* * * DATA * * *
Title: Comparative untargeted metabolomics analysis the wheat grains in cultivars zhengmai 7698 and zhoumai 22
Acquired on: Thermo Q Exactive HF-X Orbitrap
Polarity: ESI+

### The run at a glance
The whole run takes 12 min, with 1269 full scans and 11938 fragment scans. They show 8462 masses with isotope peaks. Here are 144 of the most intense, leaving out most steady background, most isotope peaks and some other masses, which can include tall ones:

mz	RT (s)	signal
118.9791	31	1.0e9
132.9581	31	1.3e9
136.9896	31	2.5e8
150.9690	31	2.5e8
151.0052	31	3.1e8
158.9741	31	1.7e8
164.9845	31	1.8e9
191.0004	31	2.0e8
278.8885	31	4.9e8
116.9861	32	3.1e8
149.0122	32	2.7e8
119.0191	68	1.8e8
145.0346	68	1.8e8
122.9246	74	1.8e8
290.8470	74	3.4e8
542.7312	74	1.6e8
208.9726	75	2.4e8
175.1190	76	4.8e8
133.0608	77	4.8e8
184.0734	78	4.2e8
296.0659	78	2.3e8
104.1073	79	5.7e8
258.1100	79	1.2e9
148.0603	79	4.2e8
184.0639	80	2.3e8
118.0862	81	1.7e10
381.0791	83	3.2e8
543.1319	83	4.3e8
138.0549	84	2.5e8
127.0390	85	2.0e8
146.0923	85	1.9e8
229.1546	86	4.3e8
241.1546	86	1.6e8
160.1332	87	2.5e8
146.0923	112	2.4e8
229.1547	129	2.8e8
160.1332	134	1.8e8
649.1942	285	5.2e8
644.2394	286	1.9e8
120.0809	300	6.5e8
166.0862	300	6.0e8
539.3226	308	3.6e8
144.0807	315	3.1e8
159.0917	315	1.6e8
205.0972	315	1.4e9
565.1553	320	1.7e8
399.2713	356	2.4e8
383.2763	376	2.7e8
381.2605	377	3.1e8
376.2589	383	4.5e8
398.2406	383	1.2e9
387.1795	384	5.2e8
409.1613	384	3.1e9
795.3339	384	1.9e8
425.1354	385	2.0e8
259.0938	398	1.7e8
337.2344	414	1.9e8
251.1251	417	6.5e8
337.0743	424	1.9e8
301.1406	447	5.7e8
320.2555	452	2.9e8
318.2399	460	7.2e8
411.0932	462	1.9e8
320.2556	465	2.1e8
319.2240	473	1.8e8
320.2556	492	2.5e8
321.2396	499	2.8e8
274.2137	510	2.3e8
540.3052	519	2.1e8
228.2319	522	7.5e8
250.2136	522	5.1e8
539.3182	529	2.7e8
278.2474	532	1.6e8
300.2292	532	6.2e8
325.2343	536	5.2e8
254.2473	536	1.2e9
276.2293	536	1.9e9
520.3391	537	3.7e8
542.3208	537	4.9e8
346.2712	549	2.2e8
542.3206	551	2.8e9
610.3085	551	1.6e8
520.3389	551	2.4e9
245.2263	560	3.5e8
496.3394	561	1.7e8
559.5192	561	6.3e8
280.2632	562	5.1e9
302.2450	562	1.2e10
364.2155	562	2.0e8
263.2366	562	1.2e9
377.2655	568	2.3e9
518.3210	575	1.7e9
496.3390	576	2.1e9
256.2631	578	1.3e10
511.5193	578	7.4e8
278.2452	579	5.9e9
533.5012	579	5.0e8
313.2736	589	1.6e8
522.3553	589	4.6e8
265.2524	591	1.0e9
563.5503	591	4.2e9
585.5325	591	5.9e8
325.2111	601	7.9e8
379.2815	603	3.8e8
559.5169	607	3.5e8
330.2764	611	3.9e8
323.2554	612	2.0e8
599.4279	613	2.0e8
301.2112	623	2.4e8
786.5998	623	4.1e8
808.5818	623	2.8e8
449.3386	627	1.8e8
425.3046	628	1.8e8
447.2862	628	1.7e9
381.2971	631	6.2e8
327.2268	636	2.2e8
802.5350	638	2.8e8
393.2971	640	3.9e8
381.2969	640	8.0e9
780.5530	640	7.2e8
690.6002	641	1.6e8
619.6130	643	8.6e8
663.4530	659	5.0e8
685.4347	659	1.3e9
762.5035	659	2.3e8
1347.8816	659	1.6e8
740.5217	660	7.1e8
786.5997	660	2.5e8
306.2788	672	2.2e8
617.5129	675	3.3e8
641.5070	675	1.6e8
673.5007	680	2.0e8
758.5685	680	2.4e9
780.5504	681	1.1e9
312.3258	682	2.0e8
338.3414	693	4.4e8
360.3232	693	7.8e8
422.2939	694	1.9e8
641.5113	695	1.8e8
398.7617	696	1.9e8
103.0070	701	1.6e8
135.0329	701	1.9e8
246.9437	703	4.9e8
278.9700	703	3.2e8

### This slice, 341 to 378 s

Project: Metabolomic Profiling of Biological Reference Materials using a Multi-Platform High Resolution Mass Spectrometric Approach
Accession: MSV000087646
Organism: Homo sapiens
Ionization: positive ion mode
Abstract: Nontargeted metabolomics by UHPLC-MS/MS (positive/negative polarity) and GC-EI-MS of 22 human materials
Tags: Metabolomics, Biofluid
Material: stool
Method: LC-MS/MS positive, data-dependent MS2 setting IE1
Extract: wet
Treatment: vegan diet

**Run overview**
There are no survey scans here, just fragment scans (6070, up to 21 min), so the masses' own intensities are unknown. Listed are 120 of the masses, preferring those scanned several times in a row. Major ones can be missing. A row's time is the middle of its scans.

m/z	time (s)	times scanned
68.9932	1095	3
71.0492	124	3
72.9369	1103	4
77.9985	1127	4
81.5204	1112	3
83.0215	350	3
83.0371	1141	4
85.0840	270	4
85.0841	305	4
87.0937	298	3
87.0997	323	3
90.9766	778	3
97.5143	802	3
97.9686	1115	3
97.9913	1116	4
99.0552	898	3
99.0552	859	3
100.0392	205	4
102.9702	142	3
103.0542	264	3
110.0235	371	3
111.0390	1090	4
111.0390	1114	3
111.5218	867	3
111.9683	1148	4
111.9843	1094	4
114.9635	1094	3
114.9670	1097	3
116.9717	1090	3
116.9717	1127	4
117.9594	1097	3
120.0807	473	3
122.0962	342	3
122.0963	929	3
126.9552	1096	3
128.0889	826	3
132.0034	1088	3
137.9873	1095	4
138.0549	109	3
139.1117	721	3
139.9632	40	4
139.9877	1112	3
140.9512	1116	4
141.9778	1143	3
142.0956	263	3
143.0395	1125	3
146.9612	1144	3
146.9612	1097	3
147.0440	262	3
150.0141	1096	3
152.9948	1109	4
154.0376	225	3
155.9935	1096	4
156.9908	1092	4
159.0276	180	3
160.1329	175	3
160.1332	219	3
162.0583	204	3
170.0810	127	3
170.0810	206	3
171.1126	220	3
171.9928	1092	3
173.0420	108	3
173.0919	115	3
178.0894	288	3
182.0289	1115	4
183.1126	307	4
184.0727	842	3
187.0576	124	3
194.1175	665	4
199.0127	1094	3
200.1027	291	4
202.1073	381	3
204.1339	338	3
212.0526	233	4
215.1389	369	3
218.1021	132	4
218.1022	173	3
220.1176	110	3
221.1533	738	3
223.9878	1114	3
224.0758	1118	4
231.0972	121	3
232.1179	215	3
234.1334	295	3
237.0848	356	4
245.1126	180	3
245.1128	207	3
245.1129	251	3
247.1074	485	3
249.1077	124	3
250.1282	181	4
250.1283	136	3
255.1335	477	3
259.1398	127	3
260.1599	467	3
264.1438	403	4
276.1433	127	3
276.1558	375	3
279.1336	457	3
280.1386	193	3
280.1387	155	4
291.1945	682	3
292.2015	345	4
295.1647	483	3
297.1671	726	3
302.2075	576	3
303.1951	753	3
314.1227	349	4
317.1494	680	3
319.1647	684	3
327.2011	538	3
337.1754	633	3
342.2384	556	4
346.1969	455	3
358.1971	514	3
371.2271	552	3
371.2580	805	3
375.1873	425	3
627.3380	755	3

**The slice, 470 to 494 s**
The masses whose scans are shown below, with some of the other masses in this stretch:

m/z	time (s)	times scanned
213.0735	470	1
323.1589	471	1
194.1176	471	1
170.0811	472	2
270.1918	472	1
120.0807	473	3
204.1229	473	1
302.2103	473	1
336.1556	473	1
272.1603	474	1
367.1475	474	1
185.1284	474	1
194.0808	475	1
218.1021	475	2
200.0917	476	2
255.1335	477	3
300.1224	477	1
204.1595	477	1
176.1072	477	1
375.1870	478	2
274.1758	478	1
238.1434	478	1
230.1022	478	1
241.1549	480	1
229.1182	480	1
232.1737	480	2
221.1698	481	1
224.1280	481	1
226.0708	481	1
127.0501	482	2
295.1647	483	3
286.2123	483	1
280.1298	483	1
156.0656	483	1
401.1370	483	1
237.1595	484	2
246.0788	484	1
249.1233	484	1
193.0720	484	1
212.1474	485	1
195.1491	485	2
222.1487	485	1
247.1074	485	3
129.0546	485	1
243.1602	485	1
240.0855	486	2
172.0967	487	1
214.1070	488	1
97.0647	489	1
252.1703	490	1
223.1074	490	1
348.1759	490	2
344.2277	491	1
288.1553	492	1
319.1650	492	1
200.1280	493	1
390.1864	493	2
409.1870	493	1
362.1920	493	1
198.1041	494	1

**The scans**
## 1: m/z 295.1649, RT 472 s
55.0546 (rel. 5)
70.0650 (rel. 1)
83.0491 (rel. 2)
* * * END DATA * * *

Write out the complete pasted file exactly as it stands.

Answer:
Title: Comparative untargeted metabolomics analysis the wheat grains in cultivars zhengmai 7698 and zhoumai 22
Acquired on: Thermo Q Exactive HF-X Orbitrap
Polarity: ESI+

### The run at a glance
The whole run takes 12 min, with 1269 full scans and 11938 fragment scans. They show 8462 masses with isotope peaks. Here are 144 of the most intense, leaving out most steady background, most isotope peaks and some other masses, which can include tall ones:

mz	RT (s)	signal
118.9791	31	1.0e9
132.9581	31	1.3e9
136.9896	31	2.5e8
150.9690	31	2.5e8
151.0052	31	3.1e8
158.9741	31	1.7e8
164.9845	31	1.8e9
191.0004	31	2.0e8
278.8885	31	4.9e8
116.9861	32	3.1e8
149.0122	32	2.7e8
119.0191	68	1.8e8
145.0346	68	1.8e8
122.9246	74	1.8e8
290.8470	74	3.4e8
542.7312	74	1.6e8
208.9726	75	2.4e8
175.1190	76	4.8e8
133.0608	77	4.8e8
184.0734	78	4.2e8
296.0659	78	2.3e8
104.1073	79	5.7e8
258.1100	79	1.2e9
148.0603	79	4.2e8
184.0639	80	2.3e8
118.0862	81	1.7e10
381.0791	83	3.2e8
543.1319	83	4.3e8
138.0549	84	2.5e8
127.0390	85	2.0e8
146.0923	85	1.9e8
229.1546	86	4.3e8
241.1546	86	1.6e8
160.1332	87	2.5e8
146.0923	112	2.4e8
229.1547	129	2.8e8
160.1332	134	1.8e8
649.1942	285	5.2e8
644.2394	286	1.9e8
120.0809	300	6.5e8
166.0862	300	6.0e8
539.3226	308	3.6e8
144.0807	315	3.1e8
159.0917	315	1.6e8
205.0972	315	1.4e9
565.1553	320	1.7e8
399.2713	356	2.4e8
383.2763	376	2.7e8
381.2605	377	3.1e8
376.2589	383	4.5e8
398.2406	383	1.2e9
387.1795	384	5.2e8
409.1613	384	3.1e9
795.3339	384	1.9e8
425.1354	385	2.0e8
259.0938	398	1.7e8
337.2344	414	1.9e8
251.1251	417	6.5e8
337.0743	424	1.9e8
301.1406	447	5.7e8
320.2555	452	2.9e8
318.2399	460	7.2e8
411.0932	462	1.9e8
320.2556	465	2.1e8
319.2240	473	1.8e8
320.2556	492	2.5e8
321.2396	499	2.8e8
274.2137	510	2.3e8
540.3052	519	2.1e8
228.2319	522	7.5e8
250.2136	522	5.1e8
539.3182	529	2.7e8
278.2474	532	1.6e8
300.2292	532	6.2e8
325.2343	536	5.2e8
254.2473	536	1.2e9
276.2293	536	1.9e9
520.3391	537	3.7e8
542.3208	537	4.9e8
346.2712	549	2.2e8
542.3206	551	2.8e9
610.3085	551	1.6e8
520.3389	551	2.4e9
245.2263	560	3.5e8
496.3394	561	1.7e8
559.5192	561	6.3e8
280.2632	562	5.1e9
302.2450	562	1.2e10
364.2155	562	2.0e8
263.2366	562	1.2e9
377.2655	568	2.3e9
518.3210	575	1.7e9
496.3390	576	2.1e9
256.2631	578	1.3e10
511.5193	578	7.4e8
278.2452	579	5.9e9
533.5012	579	5.0e8
313.2736	589	1.6e8
522.3553	589	4.6e8
265.2524	591	1.0e9
563.5503	591	4.2e9
585.5325	591	5.9e8
325.2111	601	7.9e8
379.2815	603	3.8e8
559.5169	607	3.5e8
330.2764	611	3.9e8
323.2554	612	2.0e8
599.4279	613	2.0e8
301.2112	623	2.4e8
786.5998	623	4.1e8
808.5818	623	2.8e8
449.3386	627	1.8e8
425.3046	628	1.8e8
447.2862	628	1.7e9
381.2971	631	6.2e8
327.2268	636	2.2e8
802.5350	638	2.8e8
393.2971	640	3.9e8
381.2969	640	8.0e9
780.5530	640	7.2e8
690.6002	641	1.6e8
619.6130	643	8.6e8
663.4530	659	5.0e8
685.4347	659	1.3e9
762.5035	659	2.3e8
1347.8816	659	1.6e8
740.5217	660	7.1e8
786.5997	660	2.5e8
306.2788	672	2.2e8
617.5129	675	3.3e8
641.5070	675	1.6e8
673.5007	680	2.0e8
758.5685	680	2.4e9
780.5504	681	1.1e9
312.3258	682	2.0e8
338.3414	693	4.4e8
360.3232	693	7.8e8
422.2939	694	1.9e8
641.5113	695	1.8e8
398.7617	696	1.9e8
103.0070	701	1.6e8
135.0329	701	1.9e8
246.9437	703	4.9e8
278.9700	703	3.2e8

### This slice, 341 to 378 s

Project: Metabolomic Profiling of Biological Reference Materials using a Multi-Platform High Resolution Mass Spectrometric Approach
Accession: MSV000087646
Organism: Homo sapiens
Ionization: positive ion mode
Abstract: Nontargeted metabolomics by UHPLC-MS/MS (positive/negative polarity) and GC-EI-MS of 22 human materials
Tags: Metabolomics, Biofluid
Material: stool
Method: LC-MS/MS positive, data-dependent MS2 setting IE1
Extract: wet
Treatment: vegan diet

**Run overview**
There are no survey scans here, just fragment scans (6070, up to 21 min), so the masses' own intensities are unknown. Listed are 120 of the masses, preferring those scanned several times in a row. Major ones can be missing. A row's time is the middle of its scans.

m/z	time (s)	times scanned
68.9932	1095	3
71.0492	124	3
72.9369	1103	4
77.9985	1127	4
81.5204	1112	3
83.0215	350	3
83.0371	1141	4
85.0840	270	4
85.0841	305	4
87.0937	298	3
87.0997	323	3
90.9766	778	3
97.5143	802	3
97.9686	1115	3
97.9913	1116	4
99.0552	898	3
99.0552	859	3
100.0392	205	4
102.9702	142	3
103.0542	264	3
110.0235	371	3
111.0390	1090	4
111.0390	1114	3
111.5218	867	3
111.9683	1148	4
111.9843	1094	4
114.9635	1094	3
114.9670	1097	3
116.9717	1090	3
116.9717	1127	4
117.9594	1097	3
120.0807	473	3
122.0962	342	3
122.0963	929	3
126.9552	1096	3
128.0889	826	3
132.0034	1088	3
137.9873	1095	4
138.0549	109	3
139.1117	721	3
139.9632	40	4
139.9877	1112	3
140.9512	1116	4
141.9778	1143	3
142.0956	263	3
143.0395	1125	3
146.9612	1144	3
146.9612	1097	3
147.0440	262	3
150.0141	1096	3
152.9948	1109	4
154.0376	225	3
155.9935	1096	4
156.9908	1092	4
159.0276	180	3
160.1329	175	3
160.1332	219	3
162.0583	204	3
170.0810	127	3
170.0810	206	3
171.1126	220	3
171.9928	1092	3
173.0420	108	3
173.0919	115	3
178.0894	288	3
182.0289	1115	4
183.1126	307	4
184.0727	842	3
187.0576	124	3
194.1175	665	4
199.0127	1094	3
200.1027	291	4
202.1073	381	3
204.1339	338	3
212.0526	233	4
215.1389	369	3
218.1021	132	4
218.1022	173	3
220.1176	110	3
221.1533	738	3
223.9878	1114	3
224.0758	1118	4
231.0972	121	3
232.1179	215	3
234.1334	295	3
237.0848	356	4
245.1126	180	3
245.1128	207	3
245.1129	251	3
247.1074	485	3
249.1077	124	3
250.1282	181	4
250.1283	136	3
255.1335	477	3
259.1398	127	3
260.1599	467	3
264.1438	403	4
276.1433	127	3
276.1558	375	3
279.1336	457	3
280.1386	193	3
280.1387	155	4
291.1945	682	3
292.2015	345	4
295.1647	483	3
297.1671	726	3
302.2075	576	3
303.1951	753	3
314.1227	349	4
317.1494	680	3
319.1647	684	3
327.2011	538	3
337.1754	633	3
342.2384	556	4
346.1969	455	3
358.1971	514	3
371.2271	552	3
371.2580	805	3
375.1873	425	3
627.3380	755	3

**The slice, 470 to 494 s**
The masses whose scans are shown below, with some of the other masses in this stretch:

m/z	time (s)	times scanned
213.0735	470	1
323.1589	471	1
194.1176	471	1
170.0811	472	2
270.1918	472	1
120.0807	473	3
204.1229	473	1
302.2103	473	1
336.1556	473	1
272.1603	474	1
367.1475	474	1
185.1284	474	1
194.0808	475	1
218.1021	475	2
200.0917	476	2
255.1335	477	3
300.1224	477	1
204.1595	477	1
176.1072	477	1
375.1870	478	2
274.1758	478	1
238.1434	478	1
230.1022	478	1
241.1549	480	1
229.1182	480	1
232.1737	480	2
221.1698	481	1
224.1280	481	1
226.0708	481	1
127.0501	482	2
295.1647	483	3
286.2123	483	1
280.1298	483	1
156.0656	483	1
401.1370	483	1
237.1595	484	2
246.0788	484	1
249.1233	484	1
193.0720	484	1
212.1474	485	1
195.1491	485	2
222.1487	485	1
247.1074	485	3
129.0546	485	1
243.1602	485	1
240.0855	486	2
172.0967	487	1
214.1070	488	1
97.0647	489	1
252.1703	490	1
223.1074	490	1
348.1759	490	2
344.2277	491	1
288.1553	492	1
319.1650	492	1
200.1280	493	1
390.1864	493	2
409.1870	493	1
362.1920	493	1
198.1041	494	1

**The scans**
## 1: m/z 295.1649, RT 472 s
55.0546 (rel. 5)
70.0650 (rel. 1)
83.0491 (rel. 2)